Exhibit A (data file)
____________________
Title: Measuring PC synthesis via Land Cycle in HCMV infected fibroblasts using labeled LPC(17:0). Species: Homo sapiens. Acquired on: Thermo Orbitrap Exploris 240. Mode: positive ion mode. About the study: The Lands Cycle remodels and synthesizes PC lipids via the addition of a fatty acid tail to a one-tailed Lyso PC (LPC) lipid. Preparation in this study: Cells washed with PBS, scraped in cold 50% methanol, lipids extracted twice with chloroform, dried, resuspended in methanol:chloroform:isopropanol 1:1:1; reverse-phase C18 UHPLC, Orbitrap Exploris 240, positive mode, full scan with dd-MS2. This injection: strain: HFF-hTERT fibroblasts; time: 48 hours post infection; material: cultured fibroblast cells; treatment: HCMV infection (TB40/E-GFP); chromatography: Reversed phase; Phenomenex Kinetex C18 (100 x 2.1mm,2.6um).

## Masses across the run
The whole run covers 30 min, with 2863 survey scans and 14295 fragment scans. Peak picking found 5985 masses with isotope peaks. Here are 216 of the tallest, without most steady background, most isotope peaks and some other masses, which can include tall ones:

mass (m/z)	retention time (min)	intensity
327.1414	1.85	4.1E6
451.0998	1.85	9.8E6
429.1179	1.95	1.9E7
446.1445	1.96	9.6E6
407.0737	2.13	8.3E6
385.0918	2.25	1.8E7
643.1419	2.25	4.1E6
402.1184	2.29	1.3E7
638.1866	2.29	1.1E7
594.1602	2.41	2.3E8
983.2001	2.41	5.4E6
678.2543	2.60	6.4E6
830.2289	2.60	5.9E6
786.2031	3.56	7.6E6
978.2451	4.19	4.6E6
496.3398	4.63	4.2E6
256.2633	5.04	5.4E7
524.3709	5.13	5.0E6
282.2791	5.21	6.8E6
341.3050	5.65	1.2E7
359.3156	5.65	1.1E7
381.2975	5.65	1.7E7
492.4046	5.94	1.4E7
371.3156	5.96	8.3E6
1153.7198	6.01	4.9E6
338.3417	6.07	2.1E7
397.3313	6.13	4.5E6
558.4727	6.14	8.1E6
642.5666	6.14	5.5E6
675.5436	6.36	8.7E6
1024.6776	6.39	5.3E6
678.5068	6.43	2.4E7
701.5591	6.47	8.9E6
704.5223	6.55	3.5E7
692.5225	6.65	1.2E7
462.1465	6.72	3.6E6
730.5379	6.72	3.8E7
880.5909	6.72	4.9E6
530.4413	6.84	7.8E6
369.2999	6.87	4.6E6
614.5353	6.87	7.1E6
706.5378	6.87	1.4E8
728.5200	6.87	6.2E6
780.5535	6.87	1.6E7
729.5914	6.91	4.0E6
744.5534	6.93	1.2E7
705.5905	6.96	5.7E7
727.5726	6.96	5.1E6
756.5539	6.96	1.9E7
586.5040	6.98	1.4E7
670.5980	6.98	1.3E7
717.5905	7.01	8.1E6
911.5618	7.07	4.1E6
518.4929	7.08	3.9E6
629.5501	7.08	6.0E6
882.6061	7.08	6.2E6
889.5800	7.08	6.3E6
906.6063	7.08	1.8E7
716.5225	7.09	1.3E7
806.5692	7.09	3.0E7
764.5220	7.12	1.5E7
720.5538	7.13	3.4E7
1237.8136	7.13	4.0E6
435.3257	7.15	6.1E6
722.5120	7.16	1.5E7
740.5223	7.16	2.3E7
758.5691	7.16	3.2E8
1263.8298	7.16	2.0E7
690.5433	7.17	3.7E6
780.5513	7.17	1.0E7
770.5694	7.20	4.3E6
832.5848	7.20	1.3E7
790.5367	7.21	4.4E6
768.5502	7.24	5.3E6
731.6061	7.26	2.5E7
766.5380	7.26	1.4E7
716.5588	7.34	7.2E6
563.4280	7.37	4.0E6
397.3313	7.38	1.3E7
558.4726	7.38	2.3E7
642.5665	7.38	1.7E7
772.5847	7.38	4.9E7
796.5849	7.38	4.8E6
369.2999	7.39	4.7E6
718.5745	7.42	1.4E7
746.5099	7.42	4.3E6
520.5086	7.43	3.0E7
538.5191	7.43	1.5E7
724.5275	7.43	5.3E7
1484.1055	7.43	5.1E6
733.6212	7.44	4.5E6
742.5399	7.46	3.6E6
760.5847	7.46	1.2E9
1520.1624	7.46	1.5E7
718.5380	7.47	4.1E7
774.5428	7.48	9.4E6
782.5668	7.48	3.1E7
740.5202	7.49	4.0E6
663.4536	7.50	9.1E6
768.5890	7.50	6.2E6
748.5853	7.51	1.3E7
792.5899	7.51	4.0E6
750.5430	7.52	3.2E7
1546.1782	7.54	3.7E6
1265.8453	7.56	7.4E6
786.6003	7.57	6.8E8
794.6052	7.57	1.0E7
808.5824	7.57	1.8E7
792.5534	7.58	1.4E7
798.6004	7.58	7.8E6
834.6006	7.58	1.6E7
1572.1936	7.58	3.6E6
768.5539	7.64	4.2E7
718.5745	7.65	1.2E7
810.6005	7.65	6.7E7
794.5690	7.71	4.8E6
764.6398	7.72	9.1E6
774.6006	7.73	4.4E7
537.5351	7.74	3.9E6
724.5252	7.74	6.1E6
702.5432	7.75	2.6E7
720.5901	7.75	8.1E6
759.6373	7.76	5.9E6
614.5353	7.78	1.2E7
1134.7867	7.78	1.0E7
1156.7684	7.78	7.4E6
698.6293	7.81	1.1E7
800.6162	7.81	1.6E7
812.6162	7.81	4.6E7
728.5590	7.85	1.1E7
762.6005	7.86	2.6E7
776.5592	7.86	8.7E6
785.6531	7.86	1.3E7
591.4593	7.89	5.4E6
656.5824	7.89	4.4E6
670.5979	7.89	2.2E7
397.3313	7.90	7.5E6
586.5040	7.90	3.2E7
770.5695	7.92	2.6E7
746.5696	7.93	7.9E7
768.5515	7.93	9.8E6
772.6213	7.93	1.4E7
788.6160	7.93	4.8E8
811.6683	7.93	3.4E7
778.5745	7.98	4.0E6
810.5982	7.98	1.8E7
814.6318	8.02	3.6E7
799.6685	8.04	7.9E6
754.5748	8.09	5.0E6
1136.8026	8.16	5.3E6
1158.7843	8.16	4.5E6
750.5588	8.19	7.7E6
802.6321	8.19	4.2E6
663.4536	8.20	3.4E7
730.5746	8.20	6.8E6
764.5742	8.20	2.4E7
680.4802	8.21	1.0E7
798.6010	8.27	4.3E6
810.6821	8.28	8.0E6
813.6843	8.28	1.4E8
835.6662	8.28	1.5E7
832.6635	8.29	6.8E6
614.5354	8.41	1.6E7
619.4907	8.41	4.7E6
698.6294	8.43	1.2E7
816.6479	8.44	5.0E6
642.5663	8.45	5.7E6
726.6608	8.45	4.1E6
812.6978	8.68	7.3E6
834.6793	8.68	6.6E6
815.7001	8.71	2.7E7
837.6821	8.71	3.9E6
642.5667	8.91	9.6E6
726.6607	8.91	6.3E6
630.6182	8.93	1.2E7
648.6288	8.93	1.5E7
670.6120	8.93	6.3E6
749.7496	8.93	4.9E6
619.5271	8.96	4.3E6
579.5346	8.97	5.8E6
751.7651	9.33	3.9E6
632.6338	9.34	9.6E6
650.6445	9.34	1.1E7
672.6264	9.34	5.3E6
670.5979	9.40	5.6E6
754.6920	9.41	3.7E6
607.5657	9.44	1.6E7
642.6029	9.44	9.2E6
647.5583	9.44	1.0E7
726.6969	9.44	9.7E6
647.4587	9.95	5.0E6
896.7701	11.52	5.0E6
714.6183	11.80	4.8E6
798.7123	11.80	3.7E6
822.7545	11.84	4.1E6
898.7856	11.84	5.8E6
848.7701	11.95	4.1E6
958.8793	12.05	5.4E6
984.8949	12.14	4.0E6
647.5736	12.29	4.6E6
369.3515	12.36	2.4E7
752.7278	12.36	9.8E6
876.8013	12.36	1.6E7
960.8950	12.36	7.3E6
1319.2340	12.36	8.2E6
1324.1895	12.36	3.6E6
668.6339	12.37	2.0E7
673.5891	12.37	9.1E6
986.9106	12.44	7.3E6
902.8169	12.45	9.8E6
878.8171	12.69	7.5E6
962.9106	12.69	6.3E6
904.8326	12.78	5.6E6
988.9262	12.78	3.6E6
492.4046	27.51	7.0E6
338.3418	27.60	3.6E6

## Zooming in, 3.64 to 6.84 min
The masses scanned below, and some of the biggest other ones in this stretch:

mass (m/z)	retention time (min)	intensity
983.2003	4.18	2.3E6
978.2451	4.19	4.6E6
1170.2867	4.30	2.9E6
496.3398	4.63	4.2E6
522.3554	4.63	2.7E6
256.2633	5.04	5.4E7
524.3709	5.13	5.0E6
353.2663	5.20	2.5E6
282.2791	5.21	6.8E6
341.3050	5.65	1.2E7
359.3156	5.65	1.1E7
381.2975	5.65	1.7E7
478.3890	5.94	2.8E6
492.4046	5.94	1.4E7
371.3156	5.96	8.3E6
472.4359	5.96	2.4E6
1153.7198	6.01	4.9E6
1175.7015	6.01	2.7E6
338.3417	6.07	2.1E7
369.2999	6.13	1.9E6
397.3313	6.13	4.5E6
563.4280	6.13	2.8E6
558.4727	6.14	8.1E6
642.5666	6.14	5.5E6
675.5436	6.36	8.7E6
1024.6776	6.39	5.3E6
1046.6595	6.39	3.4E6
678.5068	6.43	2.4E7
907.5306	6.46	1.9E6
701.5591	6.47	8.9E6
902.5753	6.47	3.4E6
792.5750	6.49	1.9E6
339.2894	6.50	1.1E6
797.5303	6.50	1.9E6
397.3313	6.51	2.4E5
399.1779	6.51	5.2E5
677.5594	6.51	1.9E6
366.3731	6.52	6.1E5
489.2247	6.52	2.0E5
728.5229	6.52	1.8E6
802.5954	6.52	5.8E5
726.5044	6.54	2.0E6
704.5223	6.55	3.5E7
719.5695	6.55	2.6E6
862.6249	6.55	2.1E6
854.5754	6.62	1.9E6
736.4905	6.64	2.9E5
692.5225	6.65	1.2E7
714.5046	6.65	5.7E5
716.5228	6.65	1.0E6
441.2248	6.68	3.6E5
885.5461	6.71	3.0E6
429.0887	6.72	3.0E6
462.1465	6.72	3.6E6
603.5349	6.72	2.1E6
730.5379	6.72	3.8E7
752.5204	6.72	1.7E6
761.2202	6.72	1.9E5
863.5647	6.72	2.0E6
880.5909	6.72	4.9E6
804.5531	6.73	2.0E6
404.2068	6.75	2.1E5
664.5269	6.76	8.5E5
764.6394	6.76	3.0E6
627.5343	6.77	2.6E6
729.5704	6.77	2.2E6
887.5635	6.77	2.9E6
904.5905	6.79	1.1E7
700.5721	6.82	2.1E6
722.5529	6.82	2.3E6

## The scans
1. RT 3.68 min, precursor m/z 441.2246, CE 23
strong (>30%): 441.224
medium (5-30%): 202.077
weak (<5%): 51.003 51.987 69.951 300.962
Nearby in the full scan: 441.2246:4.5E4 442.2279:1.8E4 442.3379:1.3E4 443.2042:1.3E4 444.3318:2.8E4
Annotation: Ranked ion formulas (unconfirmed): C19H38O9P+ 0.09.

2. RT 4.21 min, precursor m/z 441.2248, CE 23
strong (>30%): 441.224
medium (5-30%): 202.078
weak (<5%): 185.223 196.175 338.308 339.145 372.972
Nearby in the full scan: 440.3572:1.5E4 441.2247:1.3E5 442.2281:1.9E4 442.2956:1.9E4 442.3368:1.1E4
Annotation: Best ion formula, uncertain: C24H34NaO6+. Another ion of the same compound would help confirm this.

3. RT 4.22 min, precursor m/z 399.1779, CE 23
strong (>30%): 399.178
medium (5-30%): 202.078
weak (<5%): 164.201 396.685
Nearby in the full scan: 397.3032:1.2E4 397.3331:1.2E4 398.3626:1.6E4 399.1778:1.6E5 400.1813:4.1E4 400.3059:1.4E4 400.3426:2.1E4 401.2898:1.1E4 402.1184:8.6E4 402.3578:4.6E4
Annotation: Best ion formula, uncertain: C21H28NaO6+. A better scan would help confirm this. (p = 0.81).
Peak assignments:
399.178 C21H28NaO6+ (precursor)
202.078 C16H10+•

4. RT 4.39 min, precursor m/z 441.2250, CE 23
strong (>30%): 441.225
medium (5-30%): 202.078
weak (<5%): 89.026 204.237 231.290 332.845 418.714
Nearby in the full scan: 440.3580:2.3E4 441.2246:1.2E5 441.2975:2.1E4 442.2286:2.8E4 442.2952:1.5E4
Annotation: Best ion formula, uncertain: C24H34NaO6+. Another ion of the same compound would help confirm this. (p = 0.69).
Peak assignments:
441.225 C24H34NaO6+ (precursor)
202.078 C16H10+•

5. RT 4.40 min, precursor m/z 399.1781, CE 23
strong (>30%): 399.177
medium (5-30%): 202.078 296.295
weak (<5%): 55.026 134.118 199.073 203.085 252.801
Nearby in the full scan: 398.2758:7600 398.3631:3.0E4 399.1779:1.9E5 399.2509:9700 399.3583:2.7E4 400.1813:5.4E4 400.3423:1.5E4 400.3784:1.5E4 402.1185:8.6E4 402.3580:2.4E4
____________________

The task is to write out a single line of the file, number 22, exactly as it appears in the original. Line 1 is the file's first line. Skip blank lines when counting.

524.3709	5.13	5.0E6